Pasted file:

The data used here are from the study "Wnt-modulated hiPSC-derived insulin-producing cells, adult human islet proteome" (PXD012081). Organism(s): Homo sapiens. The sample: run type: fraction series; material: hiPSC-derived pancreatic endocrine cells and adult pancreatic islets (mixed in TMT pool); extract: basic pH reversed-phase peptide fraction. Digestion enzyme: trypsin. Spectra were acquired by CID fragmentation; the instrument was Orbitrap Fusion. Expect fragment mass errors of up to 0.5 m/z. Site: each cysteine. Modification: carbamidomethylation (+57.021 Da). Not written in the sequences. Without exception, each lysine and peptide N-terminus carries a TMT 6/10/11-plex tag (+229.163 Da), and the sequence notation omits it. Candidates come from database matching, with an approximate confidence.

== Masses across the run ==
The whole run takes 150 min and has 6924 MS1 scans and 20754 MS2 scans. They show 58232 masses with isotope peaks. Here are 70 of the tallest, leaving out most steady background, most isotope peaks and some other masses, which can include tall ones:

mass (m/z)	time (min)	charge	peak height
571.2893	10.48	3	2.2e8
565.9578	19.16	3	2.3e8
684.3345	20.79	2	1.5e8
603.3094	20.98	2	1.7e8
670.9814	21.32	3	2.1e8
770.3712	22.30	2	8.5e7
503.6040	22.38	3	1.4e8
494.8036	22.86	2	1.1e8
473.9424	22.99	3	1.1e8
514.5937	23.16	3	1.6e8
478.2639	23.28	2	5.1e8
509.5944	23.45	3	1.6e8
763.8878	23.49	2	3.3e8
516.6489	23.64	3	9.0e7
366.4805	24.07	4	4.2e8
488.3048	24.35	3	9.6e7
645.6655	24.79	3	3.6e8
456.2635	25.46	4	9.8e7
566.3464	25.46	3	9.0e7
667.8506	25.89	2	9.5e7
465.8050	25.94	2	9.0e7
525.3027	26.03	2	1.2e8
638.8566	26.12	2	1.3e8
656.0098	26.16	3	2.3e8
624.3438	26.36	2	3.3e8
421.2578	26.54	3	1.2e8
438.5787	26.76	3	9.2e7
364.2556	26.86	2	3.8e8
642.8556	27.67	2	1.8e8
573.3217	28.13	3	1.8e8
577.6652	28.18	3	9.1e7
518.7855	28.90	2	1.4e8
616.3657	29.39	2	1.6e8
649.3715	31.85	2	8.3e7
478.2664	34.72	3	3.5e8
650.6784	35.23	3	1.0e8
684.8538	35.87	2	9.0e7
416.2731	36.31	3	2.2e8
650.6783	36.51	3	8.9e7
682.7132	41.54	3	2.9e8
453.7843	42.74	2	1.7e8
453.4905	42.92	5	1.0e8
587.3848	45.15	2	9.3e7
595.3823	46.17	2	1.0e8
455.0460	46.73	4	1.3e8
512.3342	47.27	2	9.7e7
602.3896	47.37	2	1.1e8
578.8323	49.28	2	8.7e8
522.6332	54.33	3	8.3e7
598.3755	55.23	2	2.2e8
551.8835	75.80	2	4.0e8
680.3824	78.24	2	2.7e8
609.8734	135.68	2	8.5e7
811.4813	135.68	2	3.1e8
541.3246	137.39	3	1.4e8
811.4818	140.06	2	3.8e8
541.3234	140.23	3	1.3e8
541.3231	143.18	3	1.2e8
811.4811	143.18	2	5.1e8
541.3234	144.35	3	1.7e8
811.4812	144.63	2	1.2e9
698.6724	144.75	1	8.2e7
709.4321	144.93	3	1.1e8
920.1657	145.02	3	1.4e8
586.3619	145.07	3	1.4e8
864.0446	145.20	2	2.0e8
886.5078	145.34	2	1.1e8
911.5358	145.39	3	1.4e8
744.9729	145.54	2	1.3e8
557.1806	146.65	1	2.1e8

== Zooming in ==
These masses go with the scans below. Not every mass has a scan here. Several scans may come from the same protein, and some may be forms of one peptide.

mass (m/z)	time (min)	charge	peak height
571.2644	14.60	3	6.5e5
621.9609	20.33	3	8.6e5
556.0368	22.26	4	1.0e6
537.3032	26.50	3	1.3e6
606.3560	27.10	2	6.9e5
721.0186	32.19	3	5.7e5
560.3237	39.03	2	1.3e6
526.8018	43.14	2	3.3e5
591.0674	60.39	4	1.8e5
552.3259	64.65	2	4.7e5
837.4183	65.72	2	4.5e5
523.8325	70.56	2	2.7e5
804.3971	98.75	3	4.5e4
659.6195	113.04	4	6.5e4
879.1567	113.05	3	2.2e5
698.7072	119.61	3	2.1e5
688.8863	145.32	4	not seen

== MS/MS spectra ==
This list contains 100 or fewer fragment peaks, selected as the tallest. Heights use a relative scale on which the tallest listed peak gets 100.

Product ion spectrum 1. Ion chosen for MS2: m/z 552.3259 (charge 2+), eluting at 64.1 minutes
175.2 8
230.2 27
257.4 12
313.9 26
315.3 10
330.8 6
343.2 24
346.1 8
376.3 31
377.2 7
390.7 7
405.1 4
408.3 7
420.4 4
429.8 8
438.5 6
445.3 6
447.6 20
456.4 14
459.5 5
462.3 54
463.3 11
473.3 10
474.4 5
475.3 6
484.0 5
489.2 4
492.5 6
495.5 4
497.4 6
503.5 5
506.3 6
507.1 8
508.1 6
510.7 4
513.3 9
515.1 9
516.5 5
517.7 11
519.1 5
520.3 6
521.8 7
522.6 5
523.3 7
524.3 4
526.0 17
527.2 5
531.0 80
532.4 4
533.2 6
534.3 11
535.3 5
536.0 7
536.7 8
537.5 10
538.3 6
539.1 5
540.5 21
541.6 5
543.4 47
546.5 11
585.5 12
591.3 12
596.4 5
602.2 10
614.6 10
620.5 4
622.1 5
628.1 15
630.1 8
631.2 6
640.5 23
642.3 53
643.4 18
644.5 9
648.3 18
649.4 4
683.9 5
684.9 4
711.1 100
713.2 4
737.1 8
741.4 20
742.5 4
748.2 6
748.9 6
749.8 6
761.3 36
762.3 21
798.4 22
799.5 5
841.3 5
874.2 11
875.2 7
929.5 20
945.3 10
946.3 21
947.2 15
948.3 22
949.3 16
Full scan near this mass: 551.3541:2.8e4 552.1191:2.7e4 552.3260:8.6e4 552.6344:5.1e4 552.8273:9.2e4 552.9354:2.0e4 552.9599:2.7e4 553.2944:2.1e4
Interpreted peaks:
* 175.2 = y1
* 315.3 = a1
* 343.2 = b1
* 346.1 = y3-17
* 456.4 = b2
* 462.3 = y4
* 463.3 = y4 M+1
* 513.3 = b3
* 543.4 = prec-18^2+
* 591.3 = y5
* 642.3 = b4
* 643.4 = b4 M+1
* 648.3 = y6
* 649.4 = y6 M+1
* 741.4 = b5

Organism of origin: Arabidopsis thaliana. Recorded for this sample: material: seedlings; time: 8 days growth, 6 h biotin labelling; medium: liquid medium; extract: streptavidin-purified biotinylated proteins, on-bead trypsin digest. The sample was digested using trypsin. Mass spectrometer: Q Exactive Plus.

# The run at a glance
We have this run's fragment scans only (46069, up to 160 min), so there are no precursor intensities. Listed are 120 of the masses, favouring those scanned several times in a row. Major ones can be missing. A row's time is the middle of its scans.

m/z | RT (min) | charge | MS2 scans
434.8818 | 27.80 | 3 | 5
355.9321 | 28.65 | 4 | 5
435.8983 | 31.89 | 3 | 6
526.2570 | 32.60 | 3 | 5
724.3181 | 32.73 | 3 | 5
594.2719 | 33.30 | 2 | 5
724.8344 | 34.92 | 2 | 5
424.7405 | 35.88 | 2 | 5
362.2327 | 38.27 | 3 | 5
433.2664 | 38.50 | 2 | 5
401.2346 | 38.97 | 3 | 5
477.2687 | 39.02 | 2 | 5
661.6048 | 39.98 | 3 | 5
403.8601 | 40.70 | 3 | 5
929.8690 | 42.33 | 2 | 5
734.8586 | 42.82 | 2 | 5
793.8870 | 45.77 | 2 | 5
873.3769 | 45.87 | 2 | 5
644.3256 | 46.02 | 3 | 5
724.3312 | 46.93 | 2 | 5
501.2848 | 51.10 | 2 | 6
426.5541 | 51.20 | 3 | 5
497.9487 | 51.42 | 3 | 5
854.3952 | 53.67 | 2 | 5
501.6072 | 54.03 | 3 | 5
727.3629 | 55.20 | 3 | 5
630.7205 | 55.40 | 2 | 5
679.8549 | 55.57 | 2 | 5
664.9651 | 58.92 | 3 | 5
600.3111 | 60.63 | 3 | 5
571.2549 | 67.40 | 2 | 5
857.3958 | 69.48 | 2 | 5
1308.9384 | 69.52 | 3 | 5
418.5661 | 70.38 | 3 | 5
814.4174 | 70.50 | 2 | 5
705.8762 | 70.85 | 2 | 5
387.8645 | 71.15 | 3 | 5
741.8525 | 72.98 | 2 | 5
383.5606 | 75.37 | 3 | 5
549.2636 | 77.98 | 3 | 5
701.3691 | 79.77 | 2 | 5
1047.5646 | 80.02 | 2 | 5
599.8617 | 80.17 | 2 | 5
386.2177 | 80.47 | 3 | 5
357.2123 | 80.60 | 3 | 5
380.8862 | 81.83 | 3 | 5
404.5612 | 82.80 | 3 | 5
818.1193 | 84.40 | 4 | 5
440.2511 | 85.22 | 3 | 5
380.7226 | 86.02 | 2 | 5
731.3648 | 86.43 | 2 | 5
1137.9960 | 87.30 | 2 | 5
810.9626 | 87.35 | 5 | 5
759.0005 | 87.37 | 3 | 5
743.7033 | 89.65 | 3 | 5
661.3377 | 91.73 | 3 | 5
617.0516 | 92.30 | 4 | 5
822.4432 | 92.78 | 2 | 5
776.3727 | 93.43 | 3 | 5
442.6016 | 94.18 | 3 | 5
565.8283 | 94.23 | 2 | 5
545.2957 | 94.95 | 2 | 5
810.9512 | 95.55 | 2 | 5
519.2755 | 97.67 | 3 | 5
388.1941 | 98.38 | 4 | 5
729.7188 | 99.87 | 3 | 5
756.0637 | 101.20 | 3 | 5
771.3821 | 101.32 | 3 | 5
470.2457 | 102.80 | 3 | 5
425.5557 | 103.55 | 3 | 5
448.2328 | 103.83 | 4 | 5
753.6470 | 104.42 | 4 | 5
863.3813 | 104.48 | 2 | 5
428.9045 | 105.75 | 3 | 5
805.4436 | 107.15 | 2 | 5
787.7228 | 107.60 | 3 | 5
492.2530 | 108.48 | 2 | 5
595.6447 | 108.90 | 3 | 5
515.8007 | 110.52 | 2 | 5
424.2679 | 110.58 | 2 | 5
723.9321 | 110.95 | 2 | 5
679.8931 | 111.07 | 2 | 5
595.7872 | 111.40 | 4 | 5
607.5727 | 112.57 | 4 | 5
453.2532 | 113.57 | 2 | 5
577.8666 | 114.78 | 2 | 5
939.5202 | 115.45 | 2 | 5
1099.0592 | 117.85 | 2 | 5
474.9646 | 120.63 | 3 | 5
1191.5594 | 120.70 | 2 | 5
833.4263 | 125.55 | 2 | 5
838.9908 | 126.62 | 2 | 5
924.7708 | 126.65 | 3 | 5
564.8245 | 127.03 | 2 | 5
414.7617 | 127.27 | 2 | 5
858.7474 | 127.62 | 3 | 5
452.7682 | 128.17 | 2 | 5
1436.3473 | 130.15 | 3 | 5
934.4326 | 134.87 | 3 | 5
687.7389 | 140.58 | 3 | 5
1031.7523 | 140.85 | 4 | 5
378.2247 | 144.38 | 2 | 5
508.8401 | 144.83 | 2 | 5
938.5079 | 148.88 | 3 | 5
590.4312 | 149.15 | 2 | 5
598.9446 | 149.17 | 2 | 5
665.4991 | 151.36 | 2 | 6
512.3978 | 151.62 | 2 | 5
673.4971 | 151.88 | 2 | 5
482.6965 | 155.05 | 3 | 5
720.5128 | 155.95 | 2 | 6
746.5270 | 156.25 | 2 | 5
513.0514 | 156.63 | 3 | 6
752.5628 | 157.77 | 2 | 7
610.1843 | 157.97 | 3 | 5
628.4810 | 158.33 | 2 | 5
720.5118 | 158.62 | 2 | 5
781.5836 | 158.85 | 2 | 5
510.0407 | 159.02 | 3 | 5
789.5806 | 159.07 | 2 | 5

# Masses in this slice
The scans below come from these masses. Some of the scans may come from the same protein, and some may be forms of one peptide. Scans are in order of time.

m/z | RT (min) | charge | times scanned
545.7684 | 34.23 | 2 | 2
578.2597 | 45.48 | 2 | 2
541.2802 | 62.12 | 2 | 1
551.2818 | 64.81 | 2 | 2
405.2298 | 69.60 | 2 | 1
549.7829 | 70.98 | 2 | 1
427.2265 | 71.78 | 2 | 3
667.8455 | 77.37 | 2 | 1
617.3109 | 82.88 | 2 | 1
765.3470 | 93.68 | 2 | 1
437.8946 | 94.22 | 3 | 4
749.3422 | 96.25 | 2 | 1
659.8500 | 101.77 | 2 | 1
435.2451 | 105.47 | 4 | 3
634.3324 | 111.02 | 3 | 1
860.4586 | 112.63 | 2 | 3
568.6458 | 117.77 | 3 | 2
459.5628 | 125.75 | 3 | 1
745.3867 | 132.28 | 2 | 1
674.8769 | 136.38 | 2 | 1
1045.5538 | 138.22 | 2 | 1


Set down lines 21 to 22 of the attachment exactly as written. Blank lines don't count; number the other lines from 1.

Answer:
645.6655	24.79	3	3.6e8
456.2635	25.46	4	9.8e7